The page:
September 23, 2009, New York and Washington DC—In response to the CIA’s refusal to either ‘confirm or deny’ the existence of key torture documents, three human rights groups called on President Obama to hold true to his promise of a transparent era. The groups—Amnesty International USA (AIUSA), the Center for Constitutional Rights (CCR), and the Center for Human Rights and Global Justice (CHRGJ) at NYU School of Law—made their statement following the CIA’s refusal to acknowledge documents detailing detainee abuse and ‘black site’ detention in the groups’ Freedom of Information Act (FOIA) litigation.
The CIA disclosed that Congress may have an interest in withholding ten documents related to the torture program. One record (CIA Document 15), for instance, is a 28-page document from the Office of Congressional Affairs to the Director of Central Intelligence regarding “prior congressional notifications and briefings,” and includes “26 pages of charts.”
“Now that the CIA has released so much, there is no good justification for continuing to withhold this information carte blanche on ‘national security’ grounds,” said Tom Parker, AIUSA Policy Director for (counter) Terrorism and Human Rights. “Today’s move is an abuse of these allowances. By hiding behind this weak justification, the government is violating the very spirit of FOIA just to hide its own embarrassing and illegal behavior.”
For the first time, the CIA released the dates of cable traffic regarding the Office of Legal Counsel (OLC)-approved waterboarding of Khalid Sheikh Mohamed. The 49 cables (CIA Documents 303—351) range from March 1, 2003, to September 24, 2003. The majority of the cables—47 out of the 49—are from March 2003.
However, the CIA has refused to release the actual Mohamed waterboarding documents—or to inform the public of the dates or volume of the other cables regarding three OLC-approved torture techniques used against Abu Zubaydah: the waterboard, sleep deprivation, and the slap. The CIA has also withheld this information for the use of sleep deprivation and the slap against Mohamed.
In response to requests for cables regarding the use of the “attention shake” against Zubaydah and Mohamed, the CIA asserted that the “attention shake” is “not an interrogation technique employed by the CIA” despite the fact that OLC Memos refer to the authorization of the use of the attention grasp against Zubaydah.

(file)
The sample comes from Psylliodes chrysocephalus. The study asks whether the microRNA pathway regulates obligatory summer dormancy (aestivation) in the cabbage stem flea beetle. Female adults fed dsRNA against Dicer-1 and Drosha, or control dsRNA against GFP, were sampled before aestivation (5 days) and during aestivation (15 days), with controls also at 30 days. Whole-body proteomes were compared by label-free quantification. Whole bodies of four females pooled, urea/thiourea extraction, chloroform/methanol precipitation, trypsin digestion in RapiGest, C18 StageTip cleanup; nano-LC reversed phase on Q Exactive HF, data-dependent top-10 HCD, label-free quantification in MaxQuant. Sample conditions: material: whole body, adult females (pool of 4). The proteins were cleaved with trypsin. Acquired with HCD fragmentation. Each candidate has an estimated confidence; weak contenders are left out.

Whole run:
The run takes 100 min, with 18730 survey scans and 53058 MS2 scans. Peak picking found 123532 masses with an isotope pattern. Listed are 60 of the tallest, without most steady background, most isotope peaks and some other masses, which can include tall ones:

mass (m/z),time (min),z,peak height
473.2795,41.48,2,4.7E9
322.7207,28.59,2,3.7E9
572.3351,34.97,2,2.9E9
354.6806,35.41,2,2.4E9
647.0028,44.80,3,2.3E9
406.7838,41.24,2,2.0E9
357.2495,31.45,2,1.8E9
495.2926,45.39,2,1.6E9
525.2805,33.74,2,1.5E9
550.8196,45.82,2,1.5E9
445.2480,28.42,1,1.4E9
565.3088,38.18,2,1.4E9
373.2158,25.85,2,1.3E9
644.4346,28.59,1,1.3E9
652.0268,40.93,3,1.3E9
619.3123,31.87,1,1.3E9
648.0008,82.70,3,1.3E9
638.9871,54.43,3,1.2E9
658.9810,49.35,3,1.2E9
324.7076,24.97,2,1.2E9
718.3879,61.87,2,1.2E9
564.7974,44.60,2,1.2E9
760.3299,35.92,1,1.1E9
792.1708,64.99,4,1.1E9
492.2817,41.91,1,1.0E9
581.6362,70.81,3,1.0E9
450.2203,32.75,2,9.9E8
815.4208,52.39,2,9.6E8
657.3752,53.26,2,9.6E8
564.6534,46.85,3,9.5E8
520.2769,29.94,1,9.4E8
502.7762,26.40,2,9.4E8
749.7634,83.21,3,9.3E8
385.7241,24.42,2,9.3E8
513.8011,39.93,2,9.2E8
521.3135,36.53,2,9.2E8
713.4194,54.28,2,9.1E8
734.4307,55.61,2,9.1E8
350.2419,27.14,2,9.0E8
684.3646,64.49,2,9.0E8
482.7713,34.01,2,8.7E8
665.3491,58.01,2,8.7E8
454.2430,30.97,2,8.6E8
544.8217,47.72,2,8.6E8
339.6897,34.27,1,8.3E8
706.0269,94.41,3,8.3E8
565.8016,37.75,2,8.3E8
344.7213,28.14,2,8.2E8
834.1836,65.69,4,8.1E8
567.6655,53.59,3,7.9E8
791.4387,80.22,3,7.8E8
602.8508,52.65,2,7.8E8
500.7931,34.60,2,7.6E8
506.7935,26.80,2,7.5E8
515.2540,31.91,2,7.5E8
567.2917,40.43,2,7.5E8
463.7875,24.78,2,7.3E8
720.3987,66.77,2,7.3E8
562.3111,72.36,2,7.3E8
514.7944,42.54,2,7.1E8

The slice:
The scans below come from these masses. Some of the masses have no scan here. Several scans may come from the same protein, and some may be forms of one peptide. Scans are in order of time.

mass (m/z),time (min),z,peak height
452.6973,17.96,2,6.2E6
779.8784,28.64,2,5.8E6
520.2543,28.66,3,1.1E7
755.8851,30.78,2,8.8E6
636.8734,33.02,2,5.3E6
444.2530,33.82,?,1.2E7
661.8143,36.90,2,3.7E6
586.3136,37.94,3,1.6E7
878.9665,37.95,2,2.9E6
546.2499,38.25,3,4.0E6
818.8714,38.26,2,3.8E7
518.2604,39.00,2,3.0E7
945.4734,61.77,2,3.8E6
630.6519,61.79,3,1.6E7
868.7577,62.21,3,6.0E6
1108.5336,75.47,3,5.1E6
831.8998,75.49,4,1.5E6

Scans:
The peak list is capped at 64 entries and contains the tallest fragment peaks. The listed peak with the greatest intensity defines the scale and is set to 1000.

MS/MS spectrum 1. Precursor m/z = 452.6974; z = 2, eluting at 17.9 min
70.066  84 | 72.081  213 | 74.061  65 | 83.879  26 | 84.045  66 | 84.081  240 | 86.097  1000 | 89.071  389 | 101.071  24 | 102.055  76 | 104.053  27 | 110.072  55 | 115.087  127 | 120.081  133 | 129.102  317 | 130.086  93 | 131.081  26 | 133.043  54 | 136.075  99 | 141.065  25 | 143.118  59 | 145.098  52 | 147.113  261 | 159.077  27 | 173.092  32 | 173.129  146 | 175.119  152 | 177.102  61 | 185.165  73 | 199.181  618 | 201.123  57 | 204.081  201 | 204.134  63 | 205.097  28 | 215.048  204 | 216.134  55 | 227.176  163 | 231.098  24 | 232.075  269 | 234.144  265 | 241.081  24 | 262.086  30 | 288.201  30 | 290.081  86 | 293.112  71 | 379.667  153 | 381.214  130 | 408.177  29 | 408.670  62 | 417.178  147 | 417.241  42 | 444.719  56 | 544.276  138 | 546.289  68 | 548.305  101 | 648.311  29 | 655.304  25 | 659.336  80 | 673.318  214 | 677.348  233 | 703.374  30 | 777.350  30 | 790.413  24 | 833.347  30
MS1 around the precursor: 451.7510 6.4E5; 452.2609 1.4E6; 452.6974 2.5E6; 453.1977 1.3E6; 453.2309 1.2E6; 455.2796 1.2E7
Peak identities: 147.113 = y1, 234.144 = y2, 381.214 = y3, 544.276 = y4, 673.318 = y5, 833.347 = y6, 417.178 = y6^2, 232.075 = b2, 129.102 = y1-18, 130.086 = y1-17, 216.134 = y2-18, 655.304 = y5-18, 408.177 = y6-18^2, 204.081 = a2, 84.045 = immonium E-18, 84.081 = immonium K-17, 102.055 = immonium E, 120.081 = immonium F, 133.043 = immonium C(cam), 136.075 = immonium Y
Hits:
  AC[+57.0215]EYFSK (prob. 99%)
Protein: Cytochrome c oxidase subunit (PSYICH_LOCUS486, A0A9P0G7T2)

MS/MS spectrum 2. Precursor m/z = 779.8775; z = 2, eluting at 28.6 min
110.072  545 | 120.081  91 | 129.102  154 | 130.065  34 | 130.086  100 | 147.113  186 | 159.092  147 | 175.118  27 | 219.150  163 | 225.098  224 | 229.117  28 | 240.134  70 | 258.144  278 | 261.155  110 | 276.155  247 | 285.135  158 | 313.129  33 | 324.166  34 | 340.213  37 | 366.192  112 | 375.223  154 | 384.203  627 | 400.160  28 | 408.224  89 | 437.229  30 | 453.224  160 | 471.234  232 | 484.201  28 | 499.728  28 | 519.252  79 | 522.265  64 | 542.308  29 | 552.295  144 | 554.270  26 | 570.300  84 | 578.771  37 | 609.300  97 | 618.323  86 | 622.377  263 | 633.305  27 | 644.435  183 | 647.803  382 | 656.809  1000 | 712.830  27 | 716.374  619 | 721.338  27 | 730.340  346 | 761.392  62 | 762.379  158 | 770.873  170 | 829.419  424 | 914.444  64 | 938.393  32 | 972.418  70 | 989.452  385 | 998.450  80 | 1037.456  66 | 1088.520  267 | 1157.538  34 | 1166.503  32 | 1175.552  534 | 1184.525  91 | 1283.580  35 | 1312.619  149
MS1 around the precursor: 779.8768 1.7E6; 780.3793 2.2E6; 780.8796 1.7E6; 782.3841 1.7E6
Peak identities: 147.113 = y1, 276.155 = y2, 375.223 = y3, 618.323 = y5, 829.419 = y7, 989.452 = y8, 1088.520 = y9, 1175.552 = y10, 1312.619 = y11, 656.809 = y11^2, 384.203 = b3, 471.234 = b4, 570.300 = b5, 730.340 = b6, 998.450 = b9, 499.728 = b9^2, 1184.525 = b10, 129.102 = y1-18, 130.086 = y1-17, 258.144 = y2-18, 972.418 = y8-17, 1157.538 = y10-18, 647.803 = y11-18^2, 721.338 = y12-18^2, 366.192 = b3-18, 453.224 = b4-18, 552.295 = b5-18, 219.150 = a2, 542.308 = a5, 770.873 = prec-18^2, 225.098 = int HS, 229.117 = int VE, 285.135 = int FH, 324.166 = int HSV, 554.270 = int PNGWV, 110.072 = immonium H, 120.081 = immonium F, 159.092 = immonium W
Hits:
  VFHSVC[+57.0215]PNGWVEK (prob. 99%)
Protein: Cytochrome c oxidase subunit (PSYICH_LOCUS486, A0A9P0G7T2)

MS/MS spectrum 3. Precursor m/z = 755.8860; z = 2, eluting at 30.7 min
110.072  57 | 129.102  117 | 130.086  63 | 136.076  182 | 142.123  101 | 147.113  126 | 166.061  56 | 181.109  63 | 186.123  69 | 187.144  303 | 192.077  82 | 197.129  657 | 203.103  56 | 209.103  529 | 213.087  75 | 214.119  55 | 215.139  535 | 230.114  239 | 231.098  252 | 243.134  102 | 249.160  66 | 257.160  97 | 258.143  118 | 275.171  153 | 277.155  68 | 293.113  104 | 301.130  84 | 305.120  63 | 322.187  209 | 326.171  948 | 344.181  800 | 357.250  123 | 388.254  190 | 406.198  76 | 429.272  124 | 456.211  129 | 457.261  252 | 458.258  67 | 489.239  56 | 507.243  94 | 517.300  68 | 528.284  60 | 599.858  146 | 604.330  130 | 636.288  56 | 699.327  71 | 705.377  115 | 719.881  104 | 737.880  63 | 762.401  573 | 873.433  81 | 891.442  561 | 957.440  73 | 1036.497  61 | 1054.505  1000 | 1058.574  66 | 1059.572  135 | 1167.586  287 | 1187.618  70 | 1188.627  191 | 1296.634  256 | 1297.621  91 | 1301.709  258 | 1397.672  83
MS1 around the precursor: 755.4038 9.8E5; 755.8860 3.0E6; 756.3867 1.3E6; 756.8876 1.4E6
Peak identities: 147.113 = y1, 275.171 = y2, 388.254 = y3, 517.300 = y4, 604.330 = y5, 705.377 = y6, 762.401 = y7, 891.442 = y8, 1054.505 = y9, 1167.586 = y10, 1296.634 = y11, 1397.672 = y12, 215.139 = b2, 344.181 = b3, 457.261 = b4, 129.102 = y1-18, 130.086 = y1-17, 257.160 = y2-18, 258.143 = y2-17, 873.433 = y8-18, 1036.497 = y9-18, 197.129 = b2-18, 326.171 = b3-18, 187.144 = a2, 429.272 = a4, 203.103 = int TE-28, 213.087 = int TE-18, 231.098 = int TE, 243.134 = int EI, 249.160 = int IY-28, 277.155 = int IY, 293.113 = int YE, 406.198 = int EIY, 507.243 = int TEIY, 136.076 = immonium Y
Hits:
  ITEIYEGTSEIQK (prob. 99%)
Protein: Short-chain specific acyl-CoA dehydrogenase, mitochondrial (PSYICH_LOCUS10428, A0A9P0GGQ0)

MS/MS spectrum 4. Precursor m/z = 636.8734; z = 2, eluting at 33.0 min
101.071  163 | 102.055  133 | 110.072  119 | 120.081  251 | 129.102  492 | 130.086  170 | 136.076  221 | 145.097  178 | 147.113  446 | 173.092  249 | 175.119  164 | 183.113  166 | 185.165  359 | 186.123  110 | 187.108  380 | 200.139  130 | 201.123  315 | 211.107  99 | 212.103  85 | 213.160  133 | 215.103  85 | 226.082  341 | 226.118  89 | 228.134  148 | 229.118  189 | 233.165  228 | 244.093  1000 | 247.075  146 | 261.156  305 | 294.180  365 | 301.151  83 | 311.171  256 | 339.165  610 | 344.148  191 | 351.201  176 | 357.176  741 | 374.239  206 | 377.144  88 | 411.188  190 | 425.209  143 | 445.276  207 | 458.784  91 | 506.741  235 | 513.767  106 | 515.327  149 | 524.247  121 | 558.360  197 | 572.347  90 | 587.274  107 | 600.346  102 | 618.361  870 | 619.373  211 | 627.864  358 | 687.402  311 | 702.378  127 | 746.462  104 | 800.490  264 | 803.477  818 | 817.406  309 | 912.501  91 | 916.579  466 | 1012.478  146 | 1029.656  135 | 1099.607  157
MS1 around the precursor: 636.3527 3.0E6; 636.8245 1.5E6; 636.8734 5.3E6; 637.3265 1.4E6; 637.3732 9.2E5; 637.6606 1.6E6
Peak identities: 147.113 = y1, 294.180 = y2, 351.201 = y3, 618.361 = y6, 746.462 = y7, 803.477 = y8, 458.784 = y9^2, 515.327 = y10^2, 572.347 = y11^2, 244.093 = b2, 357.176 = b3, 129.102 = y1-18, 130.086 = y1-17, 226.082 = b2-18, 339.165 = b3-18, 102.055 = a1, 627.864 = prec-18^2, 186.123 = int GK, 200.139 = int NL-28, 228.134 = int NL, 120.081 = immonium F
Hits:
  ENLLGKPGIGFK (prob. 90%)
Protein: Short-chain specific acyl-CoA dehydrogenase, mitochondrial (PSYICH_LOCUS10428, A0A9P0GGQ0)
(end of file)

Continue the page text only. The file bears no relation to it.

“For our democratic system to work, we must be able to ensure that all members of government follow our laws and adhere to the limits of their power,” said CCR Attorney Gitanjali S. Gutierrez. “The only way to do this is through real transparency and responsibility, not further evasion and cover-ups created by secrecy or a play on words.”
The CIA also refused to ‘confirm or deny’ records on former CIA ghost prisoners CHRGJ client Mohamed Bashmilah and Salah Nasser Salim Ali—information that the U.S. shared with the Yemeni government after it asked that country to detain them.
“As the public record on the U.S. secret detention program continues to grow, the government’s persistent secrecy becomes more inexcusable by the day,” said Jayne Huckerby, Research Director at CHRGJ. “The Obama Administration should provide the countless individuals who were disappeared—including our client Mohamed Bashmilah—with the basic dignity they have long been denied, starting with an acknowledgment that the U.S. abducted and secretly imprisoned them, without explanation, and without any recourse to justice.”
The refusal comes just weeks after the CIA handed over a number of OLC memos to the groups detailing the CIA’s secret detention, interrogation, and rendition programs. It also comes on the heels of today’s promise from the Department of Justice that it will tighten its ‘state secrets’ standards to increase access to information from the government.
AIUSA, CCR, and CHRGJ have filed FOIA requests with several U.S. government agencies, including the CIA. The groups filed the lawsuit in June 2007 after the agencies failed to respond adequately to the requests. The FOIA litigation seeks information about individuals who are or have been held by the U.S. government or detained with U.S. involvement, as part of the government’s ghost detention, rendition, and coercive interrogation program. The requests also seek information about the government’s legal justifications for the program. Comprehensive information about the identities and locations of prisoners in CIA custody—as well as the conditions of their detention and the specific interrogation methods used against them—has never been publicly revealed. The rights groups charge that this lack of transparency continues to prevent scrutiny by the public or the courts and leaves detainees vulnerable to abuse and torture. Morrison & Foerster LLP serves as co-counsel in the case.
The Center for Constitutional Rights works with communities under threat to fight for justice and liberation through litigation, advocacy, and strategic communications. Since 1966, the Center for Constitutional Rights has taken on oppressive systems of power, including structural racism, gender oppression, economic inequity, and governmental overreach. Learn more at ccrjustice.org.